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FlySig
Posted 2019-02-10 4:21 PM (#546986 - in reply to #537044)
Subject: Re: How To: Replace OCP-1K Bridge Saddle...



Joined:
October 2005
Posts: 4025

Location: Utah
By eyeball I can't see any difference in the length of the new black vs new white as they are installed by comparing them to an old saddle held next to them. Not very precise. I can pull the saddles off at the next string change which will be next week or so. The new black saddle measured out at 1.766", whereas the original black saddle was 1.755". I did not measure the new white saddle before installation.

The inside distance between endcaps on the saddle assembly is quite different between the two guitars. The black one on the Adamas (2008) is right around 1.763", whereas the white one on the 1537 (stereo, 2014) is 1.785". I can imagine the assembly process results in a lot of variation in that dimension.

The black saddle assembly was chock full of silicone. Squeeze out filled every spare space. With some careful scraping and picking out, the new saddle now sits flush and works perfectly. It did need to be shortened ever so slightly initially, but the dead low E piezo was due to all the silicone inside the assembly. There was quite a bit down in the longitudinal channels that could have been jacking the new saddle up, or it could have been the center ridge of material on top of the piezos being too tall. The material was very easy to trim out with an X-Acto knife and good lighting.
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DanSavage
Posted 2019-02-10 5:09 PM (#546987 - in reply to #546986)
Subject: Re: How To: Replace OCP-1K Bridge Saddle...



Joined:
June 2012
Posts: 2303

Location: Lake Forest, CA
FlySig - 2019-02-10 2:21 PM

By eyeball I can't see any difference in the length of the new black vs new white as they are installed by comparing them to an old saddle held next to them. Not very precise. I can pull the saddles off at the next string change which will be next week or so. The new black saddle measured out at 1.766", whereas the original black saddle was 1.755". I did not measure the new white saddle before installation.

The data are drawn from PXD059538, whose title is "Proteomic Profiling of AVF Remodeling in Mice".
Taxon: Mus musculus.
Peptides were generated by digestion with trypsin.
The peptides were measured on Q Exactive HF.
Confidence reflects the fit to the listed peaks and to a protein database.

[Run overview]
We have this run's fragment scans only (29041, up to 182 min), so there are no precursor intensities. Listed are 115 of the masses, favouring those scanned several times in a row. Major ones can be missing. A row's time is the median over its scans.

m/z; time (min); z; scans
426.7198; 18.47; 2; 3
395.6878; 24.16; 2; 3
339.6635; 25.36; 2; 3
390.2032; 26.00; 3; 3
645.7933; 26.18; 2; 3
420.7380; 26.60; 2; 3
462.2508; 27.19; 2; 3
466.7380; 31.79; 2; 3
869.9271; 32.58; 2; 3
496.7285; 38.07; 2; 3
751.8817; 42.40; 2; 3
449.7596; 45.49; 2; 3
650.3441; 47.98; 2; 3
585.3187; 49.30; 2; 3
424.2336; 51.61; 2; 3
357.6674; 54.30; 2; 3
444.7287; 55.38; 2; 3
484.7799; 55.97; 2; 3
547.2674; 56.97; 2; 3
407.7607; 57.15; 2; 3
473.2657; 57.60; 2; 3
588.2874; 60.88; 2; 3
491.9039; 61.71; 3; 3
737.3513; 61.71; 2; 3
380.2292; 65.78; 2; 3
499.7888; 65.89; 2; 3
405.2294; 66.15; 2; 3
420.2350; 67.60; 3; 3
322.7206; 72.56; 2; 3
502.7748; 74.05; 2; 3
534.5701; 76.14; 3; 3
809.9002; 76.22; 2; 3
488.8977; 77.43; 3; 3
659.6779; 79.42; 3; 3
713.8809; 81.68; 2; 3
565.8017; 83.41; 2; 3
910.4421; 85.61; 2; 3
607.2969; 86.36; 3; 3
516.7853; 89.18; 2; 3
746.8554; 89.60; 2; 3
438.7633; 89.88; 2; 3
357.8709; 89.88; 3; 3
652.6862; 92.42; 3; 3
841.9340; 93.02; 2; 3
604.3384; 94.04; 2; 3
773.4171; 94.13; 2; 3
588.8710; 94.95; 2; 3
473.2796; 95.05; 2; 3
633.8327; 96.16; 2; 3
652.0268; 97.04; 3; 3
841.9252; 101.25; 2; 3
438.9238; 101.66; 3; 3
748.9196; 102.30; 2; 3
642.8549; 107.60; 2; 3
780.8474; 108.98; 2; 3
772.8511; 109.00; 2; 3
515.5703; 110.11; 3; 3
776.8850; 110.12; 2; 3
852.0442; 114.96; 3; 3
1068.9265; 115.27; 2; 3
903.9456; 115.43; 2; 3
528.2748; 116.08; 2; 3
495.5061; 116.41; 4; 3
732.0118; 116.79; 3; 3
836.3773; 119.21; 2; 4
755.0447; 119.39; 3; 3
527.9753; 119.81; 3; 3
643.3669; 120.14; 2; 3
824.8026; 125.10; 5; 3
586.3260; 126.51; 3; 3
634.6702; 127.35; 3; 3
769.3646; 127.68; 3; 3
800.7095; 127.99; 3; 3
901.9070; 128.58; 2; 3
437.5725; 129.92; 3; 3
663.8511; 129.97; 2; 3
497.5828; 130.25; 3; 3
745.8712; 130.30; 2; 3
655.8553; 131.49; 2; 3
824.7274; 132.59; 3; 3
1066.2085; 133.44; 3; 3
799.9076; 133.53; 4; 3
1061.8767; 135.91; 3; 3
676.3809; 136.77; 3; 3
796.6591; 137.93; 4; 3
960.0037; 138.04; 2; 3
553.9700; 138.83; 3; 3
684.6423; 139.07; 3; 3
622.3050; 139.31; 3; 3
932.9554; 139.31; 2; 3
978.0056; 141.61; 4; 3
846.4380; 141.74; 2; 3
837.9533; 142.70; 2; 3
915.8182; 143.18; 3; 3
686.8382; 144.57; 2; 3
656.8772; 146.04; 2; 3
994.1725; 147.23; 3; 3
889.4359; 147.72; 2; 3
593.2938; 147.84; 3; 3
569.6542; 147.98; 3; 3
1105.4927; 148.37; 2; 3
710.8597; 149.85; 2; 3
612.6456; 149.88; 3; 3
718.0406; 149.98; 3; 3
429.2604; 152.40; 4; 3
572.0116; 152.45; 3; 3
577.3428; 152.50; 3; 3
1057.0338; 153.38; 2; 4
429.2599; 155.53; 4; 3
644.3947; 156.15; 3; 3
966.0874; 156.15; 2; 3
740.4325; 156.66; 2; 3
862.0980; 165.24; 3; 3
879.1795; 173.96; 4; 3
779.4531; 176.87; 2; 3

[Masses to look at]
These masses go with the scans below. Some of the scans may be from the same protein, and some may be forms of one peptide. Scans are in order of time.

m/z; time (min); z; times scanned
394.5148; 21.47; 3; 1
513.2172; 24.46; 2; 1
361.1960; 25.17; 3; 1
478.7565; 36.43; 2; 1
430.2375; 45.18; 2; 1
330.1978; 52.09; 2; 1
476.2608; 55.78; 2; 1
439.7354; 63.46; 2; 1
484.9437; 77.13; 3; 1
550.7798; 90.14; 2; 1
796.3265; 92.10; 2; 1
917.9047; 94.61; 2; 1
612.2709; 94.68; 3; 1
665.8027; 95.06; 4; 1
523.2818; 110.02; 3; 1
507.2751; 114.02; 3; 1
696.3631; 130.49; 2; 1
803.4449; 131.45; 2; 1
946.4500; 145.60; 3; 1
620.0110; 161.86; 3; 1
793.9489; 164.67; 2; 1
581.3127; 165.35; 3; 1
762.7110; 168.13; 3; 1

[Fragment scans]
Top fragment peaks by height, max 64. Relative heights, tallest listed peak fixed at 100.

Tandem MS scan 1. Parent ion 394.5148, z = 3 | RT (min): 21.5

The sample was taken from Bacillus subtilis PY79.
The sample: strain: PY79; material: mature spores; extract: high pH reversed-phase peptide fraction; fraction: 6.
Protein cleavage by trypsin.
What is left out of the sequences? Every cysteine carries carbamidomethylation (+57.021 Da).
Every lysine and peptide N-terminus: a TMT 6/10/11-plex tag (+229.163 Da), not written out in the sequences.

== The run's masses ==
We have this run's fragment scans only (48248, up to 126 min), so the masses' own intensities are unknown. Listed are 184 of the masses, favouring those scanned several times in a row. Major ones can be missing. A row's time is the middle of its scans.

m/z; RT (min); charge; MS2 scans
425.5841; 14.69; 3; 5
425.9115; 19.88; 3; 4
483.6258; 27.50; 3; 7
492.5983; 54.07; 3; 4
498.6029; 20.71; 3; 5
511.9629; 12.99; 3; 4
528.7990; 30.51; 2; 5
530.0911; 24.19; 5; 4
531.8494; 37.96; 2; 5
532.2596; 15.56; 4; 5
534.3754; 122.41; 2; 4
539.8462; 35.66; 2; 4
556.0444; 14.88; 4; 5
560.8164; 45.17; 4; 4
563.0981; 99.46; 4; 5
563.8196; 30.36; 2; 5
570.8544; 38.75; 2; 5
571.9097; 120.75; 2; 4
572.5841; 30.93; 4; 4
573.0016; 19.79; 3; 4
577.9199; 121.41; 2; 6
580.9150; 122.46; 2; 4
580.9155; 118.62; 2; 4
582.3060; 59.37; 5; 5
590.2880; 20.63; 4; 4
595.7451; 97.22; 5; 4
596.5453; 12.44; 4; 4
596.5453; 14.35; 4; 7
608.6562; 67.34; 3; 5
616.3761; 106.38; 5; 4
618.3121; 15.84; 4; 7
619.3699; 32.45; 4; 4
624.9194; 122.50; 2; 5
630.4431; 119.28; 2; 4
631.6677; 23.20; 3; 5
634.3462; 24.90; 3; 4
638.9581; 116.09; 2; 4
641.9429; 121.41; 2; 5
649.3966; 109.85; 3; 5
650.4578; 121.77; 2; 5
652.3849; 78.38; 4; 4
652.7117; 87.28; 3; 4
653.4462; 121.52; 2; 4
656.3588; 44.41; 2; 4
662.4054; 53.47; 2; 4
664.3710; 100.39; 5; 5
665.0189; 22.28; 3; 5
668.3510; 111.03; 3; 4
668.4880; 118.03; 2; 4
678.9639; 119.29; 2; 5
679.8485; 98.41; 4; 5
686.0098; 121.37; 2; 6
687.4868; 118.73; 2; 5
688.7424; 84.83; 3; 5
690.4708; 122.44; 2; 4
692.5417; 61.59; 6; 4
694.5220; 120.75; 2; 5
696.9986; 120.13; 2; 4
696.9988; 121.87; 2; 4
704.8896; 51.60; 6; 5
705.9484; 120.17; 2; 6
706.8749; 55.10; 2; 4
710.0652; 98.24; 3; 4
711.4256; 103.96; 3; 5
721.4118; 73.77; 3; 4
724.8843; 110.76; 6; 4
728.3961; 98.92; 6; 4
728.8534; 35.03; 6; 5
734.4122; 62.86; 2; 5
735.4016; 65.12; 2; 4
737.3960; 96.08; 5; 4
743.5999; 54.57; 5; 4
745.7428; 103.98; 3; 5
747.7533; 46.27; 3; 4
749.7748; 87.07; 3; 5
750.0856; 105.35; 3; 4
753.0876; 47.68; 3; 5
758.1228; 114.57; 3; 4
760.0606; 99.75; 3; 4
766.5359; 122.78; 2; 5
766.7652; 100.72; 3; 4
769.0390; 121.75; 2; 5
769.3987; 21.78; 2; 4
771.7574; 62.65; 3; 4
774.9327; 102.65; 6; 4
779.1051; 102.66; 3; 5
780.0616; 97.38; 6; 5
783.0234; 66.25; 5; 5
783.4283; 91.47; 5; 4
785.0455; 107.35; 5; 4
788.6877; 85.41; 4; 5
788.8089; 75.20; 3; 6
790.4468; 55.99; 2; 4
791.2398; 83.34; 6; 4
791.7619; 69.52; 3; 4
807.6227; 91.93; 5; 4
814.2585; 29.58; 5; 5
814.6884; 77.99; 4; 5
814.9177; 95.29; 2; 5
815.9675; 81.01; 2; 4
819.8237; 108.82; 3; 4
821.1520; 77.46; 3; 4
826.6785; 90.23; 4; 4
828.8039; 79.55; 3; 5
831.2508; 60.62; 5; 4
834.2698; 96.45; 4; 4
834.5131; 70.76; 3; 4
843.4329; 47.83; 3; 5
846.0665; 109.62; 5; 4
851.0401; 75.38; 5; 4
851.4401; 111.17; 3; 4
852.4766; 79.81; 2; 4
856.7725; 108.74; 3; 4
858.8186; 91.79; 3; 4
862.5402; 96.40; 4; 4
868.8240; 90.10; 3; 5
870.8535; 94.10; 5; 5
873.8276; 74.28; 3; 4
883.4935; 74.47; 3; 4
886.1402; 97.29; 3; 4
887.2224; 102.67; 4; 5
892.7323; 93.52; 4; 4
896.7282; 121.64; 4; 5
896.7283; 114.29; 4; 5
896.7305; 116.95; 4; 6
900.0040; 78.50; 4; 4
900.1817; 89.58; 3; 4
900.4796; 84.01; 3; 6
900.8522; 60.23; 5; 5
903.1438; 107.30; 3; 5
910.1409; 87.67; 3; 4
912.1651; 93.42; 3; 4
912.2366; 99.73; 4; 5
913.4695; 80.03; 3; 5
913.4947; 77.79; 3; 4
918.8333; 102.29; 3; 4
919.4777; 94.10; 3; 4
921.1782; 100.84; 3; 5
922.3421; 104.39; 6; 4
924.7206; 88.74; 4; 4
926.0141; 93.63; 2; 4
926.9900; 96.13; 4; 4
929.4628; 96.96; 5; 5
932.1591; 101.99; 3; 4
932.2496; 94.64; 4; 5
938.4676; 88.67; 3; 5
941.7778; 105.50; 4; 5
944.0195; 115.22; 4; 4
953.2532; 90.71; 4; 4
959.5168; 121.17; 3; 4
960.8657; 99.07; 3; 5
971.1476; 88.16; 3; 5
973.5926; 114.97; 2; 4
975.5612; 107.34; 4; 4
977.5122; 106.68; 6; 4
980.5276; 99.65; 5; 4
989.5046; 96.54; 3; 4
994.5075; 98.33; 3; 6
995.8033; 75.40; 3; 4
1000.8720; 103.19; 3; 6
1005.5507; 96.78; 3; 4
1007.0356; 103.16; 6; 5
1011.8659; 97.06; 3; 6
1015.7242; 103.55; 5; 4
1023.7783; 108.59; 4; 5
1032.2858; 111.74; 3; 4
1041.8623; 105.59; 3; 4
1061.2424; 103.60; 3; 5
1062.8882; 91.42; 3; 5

The inside distance between endcaps on the saddle assembly is quite different between the two guitars. The black one on the Adamas (2008) is right around 1.763", whereas the white one on the 1537 (stereo, 2014) is 1.785". I can imagine the assembly process results in a lot of variation in that dimension.

The black saddle assembly was chock full of silicone. Squeeze out filled every spare space. With some careful scraping and picking out, the new saddle now sits flush and works perfectly. It did need to be shortened ever so slightly initially, but the dead low E piezo was due to all the silicone inside the assembly. There was quite a bit down in the longitudinal channels that could have been jacking the new saddle up, or it could have been the center ridge of material on top of the piezos being too tall. The material was very easy to trim out with an X-Acto knife and good lighting.


Phew! I'm really happy to hear that you got it working on your 2080.

WRT your measurements, I'm sure you mean 2.### and not 1.### as the 3D printed saddles are, as designed, 2.75" long.

I've got 3 black saddles installed. I ordered the first one with the white one I antiqued. Then, I ordered two more black ones on a separate order.

I measured the saddles and the space between the pick-ups using my digital calipers.

Saddles: 2 - 2.75", 1 - 2.76"
Pick-ups: 2 - 2.78", 1 - 2.8"

I also tested three different spare pick-ups and the space between the end pins was 2.78". I'm sure I could keep testing guitars, but I would probably find that these are all about the same distance.

It looks like the black saddle you ordered was probably marginally larger, like one of mine. But, your space between the end pins on the pick-up was the same distance, which explains the interference fit on length.

You're the first one who's reported a problem with the saddle being too long. Those who have got theirs report that it just drops right in.

I'm just glad you were able to make it work without too much hassle.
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FlySig
Posted 2019-02-10 5:43 PM (#546988 - in reply to #546987)
Subject: Re: How To: Replace OCP-1K Bridge Saddle...



Joined:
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Posts: 4025

Location: Utah
DanSavage - 2019-02-10 4:09 PM


WRT your measurements, I'm sure you mean 2.### and not 1.### as the 3D printed saddles are, as designed, 2.75" long.


Yeah, thats what I get for going by memory!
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DanSavage
Posted 2019-02-10 6:52 PM (#546989 - in reply to #546988)
Subject: Re: How To: Replace OCP-1K Bridge Saddle...



Joined:
June 2012
Posts: 2303

Location: Lake Forest, CA
FlySig - 2019-02-10 3:43 PM

Yeah, thats what I get for going by memory!


Like I say, the main thing is that it works now.

BTW, what do you think about how it sounds?

Dan